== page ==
Wed 3 May 6:40 - 6:50 PDT

In-Person Oral presentation / top 5% paper
Outstanding Paper
Universal Few-shot Learning of Dense Prediction Tasks with Visual Token Matching

Donggyun Kim · Jinwoo Kim · Seongwoong Cho · Chong Luo · Seunghoon Hong

Dense prediction tasks are a fundamental class of problems in computer vision. As supervised methods suffer from high pixel-wise labeling cost, a few-shot learning solution that can learn any dense task from a few labeled images is desired. Yet, current few-shot learning methods target a restricted set of tasks such as semantic segmentation, presumably due to challenges in designing a general and unified model that is able to flexibly and efficiently adapt to arbitrary tasks of unseen semantics. We propose Visual Token Matching (VTM), a universal few-shot learner for arbitrary dense prediction tasks. It employs non-parametric matching on patch-level embedded tokens of images and labels that encapsulates all tasks. Also, VTM flexibly adapts to any task with a tiny amount of task-specific parameters that modulate the matching algorithm. We implement VTM as a powerful hierarchical encoder-decoder architecture involving ViT backbones where token matching is performed at multiple feature hierarchies. We experiment VTM on a challenging variant of Taskonomy dataset and observe that it robustly few-shot learns various unseen dense prediction tasks. Surprisingly, it is competitive with fully supervised baselines using only 10 labeled examples of novel tasks ($0.004\%$ of full supervision) and sometimes outperforms using $0.1\%$ of full supervision. Codes are available at

Wed 3 May 6:50 - 7:00 PDT

In-Person Oral presentation / top 5% paper
Simplified State Space Layers for Sequence Modeling

Jimmy Smith · andrew warrington · Scott Linderman

Models using structured state space sequence (S4) layers have achieved state-of-the-art performance on long-range sequence modeling tasks. An S4 layer combines linear state space models (SSMs), the HiPPO framework, and deep learning to achieve high performance. We build on the design of the S4 layer and introduce a new state space layer, the S5 layer. Whereas an S4 layer uses many independent single-input, single-output SSMs, the S5 layer uses one multi-input, multi-output SSM. We establish a connection between S5 and S4, and use this to develop the initialization and parameterization used by the S5 model. The result is a state space layer that can leverage efficient and widely implemented parallel scans, allowing S5 to match the computational efficiency of S4, while also achieving state-of-the-art performance on several long-range sequence modeling tasks. S5 averages $87.4\%$ on the long range arena benchmark, and $98.5\%$ on the most difficult Path-X task.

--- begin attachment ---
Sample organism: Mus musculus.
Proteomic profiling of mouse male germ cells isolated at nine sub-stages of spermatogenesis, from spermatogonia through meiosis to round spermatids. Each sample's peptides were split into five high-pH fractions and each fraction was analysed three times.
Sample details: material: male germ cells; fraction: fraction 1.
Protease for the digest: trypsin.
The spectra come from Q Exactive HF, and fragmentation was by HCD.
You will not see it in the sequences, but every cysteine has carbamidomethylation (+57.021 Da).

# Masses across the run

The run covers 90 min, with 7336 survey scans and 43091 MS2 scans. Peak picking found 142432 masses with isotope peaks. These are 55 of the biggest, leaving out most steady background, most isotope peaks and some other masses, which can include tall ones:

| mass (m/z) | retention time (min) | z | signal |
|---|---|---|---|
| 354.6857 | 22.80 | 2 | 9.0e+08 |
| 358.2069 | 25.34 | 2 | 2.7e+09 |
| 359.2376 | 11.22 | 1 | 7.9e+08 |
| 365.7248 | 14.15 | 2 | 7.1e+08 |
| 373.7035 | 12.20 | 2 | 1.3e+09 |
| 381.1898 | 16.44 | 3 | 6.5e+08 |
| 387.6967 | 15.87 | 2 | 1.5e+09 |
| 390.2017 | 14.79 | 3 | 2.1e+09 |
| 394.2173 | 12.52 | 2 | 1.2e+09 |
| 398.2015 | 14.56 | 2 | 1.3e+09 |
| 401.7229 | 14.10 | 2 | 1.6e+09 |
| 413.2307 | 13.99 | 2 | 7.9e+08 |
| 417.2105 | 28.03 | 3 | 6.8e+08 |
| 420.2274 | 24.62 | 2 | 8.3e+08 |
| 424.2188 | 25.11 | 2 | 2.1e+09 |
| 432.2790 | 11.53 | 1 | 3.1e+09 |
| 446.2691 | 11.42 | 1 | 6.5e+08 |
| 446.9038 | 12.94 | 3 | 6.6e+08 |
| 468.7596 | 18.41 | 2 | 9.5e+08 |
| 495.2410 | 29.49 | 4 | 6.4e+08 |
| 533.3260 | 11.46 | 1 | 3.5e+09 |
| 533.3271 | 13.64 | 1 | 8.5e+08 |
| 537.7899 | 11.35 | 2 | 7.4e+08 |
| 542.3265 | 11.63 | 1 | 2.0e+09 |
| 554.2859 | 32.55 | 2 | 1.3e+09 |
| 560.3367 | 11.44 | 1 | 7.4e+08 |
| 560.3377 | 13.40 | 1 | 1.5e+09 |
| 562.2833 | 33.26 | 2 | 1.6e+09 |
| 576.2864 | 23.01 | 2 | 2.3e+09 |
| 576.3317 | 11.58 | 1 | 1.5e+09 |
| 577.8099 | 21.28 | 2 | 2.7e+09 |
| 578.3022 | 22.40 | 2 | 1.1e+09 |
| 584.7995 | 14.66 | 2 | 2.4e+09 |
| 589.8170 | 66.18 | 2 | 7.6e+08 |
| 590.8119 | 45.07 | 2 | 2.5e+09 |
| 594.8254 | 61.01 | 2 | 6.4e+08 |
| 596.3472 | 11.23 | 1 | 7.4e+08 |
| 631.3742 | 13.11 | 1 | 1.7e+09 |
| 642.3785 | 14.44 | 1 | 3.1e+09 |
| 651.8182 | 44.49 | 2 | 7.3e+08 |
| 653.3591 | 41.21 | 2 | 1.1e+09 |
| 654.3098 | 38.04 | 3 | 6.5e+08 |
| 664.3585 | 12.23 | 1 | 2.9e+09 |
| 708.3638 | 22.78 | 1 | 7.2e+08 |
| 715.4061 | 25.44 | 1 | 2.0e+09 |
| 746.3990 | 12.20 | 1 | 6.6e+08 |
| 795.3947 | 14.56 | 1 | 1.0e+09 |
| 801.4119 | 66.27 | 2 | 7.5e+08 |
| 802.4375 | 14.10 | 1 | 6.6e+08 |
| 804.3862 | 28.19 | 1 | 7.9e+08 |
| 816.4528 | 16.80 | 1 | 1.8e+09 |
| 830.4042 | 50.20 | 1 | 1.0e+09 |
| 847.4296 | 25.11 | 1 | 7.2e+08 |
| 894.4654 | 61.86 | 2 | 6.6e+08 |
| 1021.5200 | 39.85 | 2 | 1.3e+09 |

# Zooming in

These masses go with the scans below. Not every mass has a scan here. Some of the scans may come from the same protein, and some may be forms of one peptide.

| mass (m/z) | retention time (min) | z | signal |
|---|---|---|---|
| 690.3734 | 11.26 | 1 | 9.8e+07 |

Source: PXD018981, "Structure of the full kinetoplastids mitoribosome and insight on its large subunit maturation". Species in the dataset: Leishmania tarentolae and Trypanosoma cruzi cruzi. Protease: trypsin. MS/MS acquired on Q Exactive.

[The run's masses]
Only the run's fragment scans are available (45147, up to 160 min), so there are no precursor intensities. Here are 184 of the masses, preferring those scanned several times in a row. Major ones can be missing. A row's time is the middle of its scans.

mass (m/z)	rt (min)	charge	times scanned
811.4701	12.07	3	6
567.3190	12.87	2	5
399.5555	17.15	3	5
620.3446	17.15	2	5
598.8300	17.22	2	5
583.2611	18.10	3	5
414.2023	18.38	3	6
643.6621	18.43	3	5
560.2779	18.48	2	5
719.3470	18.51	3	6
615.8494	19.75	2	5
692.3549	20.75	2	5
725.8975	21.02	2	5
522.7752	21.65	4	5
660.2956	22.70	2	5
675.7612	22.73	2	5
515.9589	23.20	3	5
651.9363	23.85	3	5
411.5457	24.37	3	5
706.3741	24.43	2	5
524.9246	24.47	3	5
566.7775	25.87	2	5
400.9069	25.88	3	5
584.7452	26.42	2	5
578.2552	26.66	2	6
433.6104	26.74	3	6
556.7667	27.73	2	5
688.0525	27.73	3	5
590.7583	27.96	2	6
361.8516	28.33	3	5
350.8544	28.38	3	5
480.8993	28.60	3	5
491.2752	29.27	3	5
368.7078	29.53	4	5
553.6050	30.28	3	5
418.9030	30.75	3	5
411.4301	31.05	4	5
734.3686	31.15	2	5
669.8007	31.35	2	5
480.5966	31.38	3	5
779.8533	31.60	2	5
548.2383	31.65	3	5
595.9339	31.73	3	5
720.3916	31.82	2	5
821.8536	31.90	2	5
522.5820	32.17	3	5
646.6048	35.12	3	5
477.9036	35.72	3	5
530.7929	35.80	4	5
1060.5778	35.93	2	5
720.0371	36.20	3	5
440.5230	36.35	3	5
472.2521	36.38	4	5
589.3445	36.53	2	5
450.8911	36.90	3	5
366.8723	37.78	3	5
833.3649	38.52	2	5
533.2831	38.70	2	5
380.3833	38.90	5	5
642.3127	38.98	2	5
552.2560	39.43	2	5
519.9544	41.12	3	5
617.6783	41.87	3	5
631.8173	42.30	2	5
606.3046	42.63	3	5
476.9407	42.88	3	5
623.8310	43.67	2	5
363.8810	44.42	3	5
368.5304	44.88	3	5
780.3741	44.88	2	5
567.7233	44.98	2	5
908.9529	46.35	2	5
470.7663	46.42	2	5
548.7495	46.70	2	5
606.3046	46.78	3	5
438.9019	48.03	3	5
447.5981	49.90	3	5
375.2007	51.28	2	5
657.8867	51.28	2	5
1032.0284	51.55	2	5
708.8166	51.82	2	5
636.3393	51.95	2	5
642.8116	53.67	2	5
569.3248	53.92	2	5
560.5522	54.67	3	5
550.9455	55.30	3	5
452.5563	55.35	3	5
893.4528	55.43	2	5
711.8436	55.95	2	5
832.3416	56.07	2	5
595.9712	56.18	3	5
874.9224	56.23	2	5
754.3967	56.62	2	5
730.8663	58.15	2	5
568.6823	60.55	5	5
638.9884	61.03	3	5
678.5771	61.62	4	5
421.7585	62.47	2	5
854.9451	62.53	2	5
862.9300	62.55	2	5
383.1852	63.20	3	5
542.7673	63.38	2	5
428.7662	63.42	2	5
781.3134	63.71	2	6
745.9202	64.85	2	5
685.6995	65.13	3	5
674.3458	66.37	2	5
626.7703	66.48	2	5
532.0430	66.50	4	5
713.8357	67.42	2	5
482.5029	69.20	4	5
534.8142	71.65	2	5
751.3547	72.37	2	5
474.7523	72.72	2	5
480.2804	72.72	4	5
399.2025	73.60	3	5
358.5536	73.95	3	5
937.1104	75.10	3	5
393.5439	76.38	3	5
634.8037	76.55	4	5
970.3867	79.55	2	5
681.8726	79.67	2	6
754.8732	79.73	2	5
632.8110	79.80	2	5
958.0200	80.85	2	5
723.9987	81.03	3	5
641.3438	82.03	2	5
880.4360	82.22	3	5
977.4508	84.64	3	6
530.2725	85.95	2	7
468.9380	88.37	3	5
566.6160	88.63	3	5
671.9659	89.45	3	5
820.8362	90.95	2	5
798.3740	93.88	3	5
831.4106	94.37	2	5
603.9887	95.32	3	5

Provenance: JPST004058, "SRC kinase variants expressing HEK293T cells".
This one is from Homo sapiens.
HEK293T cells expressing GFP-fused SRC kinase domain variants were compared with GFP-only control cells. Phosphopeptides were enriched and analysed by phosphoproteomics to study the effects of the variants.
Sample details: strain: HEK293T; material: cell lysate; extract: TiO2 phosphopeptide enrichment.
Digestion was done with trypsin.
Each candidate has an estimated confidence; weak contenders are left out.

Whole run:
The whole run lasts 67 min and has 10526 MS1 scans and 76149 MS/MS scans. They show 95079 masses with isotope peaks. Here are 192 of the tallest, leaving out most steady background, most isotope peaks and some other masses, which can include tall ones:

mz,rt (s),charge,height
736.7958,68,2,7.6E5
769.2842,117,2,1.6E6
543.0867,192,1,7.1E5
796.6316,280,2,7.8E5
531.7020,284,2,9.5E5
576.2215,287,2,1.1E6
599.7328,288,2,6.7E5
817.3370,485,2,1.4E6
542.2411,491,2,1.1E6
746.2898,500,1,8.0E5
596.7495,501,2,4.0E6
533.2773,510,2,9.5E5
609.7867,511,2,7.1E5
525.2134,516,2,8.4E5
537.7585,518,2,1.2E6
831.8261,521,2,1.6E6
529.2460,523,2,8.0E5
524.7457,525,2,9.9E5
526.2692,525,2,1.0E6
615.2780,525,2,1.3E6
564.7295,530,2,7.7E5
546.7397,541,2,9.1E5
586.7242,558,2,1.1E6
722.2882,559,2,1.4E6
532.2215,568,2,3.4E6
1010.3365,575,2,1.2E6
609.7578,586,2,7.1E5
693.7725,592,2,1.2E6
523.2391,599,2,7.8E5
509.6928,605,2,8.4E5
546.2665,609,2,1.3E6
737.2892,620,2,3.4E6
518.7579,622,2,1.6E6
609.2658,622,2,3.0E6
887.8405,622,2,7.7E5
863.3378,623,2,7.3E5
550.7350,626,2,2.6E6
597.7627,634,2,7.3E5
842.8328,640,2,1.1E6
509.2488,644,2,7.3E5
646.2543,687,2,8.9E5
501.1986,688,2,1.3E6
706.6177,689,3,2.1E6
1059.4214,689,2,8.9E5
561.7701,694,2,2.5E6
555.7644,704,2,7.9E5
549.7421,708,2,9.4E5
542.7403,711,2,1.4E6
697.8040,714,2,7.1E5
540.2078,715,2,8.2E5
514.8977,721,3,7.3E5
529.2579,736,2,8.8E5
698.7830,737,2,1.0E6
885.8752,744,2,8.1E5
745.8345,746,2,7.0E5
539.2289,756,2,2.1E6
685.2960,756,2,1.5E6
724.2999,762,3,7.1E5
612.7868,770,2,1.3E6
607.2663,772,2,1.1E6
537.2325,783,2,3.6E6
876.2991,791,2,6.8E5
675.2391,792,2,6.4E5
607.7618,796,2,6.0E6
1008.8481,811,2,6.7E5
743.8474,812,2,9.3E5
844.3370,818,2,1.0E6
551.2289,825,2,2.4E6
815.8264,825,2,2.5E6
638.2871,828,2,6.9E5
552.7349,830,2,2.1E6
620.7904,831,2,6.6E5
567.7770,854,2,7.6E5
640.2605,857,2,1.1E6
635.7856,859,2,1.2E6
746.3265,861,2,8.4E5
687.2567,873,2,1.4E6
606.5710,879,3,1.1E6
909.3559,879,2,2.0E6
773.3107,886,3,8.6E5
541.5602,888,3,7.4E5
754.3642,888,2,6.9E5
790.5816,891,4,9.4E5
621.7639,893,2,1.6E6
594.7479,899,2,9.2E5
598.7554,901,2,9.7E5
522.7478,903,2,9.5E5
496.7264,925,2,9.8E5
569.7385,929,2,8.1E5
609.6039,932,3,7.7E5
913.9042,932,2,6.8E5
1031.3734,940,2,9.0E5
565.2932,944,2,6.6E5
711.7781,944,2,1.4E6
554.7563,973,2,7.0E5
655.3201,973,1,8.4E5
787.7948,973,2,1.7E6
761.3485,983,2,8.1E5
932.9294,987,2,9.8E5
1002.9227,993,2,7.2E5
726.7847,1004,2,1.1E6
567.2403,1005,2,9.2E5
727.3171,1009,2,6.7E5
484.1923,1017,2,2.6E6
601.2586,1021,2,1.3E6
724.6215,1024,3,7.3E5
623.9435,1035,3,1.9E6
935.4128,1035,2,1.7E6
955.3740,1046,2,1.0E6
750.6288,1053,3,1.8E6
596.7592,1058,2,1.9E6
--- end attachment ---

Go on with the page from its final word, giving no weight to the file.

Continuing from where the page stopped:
Wed 3 May 7:00 - 7:10 PDT

In-Person Oral presentation / top 25% paper
Relational Attention: Generalizing Transformers for Graph-Structured Tasks

Cameron Diao · Ricky Loynd

Transformers flexibly operate over sets of real-valued vectors representing task-specific entities and their attributes, where each vector might encode one word-piece token and its position in a sequence, or some piece of information that carries no position at all. As set processors, transformers are at a disadvantage in reasoning over more general graph-structured data where nodes represent entities and edges represent relations between entities. To address this shortcoming, we generalize transformer attention to consider and update edge vectors in each transformer layer. We evaluate this relational transformer on a diverse array of graph-structured tasks, including the large and challenging CLRS Algorithmic Reasoning Benchmark. There, it dramatically outperforms state-of-the-art graph neural networks expressly designed to reason over graph-structured data. Our analysis demonstrates that these gains are attributable to relational attention's inherent ability to leverage the greater expressivity of graphs over sets.

Wed 3 May 7:10 - 7:20 PDT

In-Person Oral presentation / top 5% paper
Sparse Mixture-of-Experts are Domain Generalizable Learners

Bo Li · Yifei Shen · Jingkang Yang · Yezhen Wang · Jiawei Ren · Tong Che · Jun Zhang · Ziwei Liu

Human visual perception can easily generalize to out-of-distributed visual data, which is far beyond the capability of modern machine learning models. Domain generalization (DG) aims to close this gap, with existing DG methods mainly focusing on the loss function design. In this paper, we propose to explore an orthogonal direction, i.e., the design of the backbone architecture. It is motivated by an empirical finding that transformer-based models trained with empirical risk minimization (ERM) outperform CNN-based models employing state-of-the-art (SOTA) DG algorithms on multiple DG datasets. We develop a formal framework to characterize a network's robustness to distribution shifts by studying its architecture's alignment with the correlations in the dataset. This analysis guides us to propose a novel DG model built upon vision transformers, namely \emph{Generalizable Mixture-of-Experts (GMoE)}. Extensive experiments on DomainBed demonstrate that GMoE trained with ERM outperforms SOTA DG baselines by a large margin. Moreover, GMoE is complementary to existing DG methods and its performance is substantially improved when trained with DG algorithms.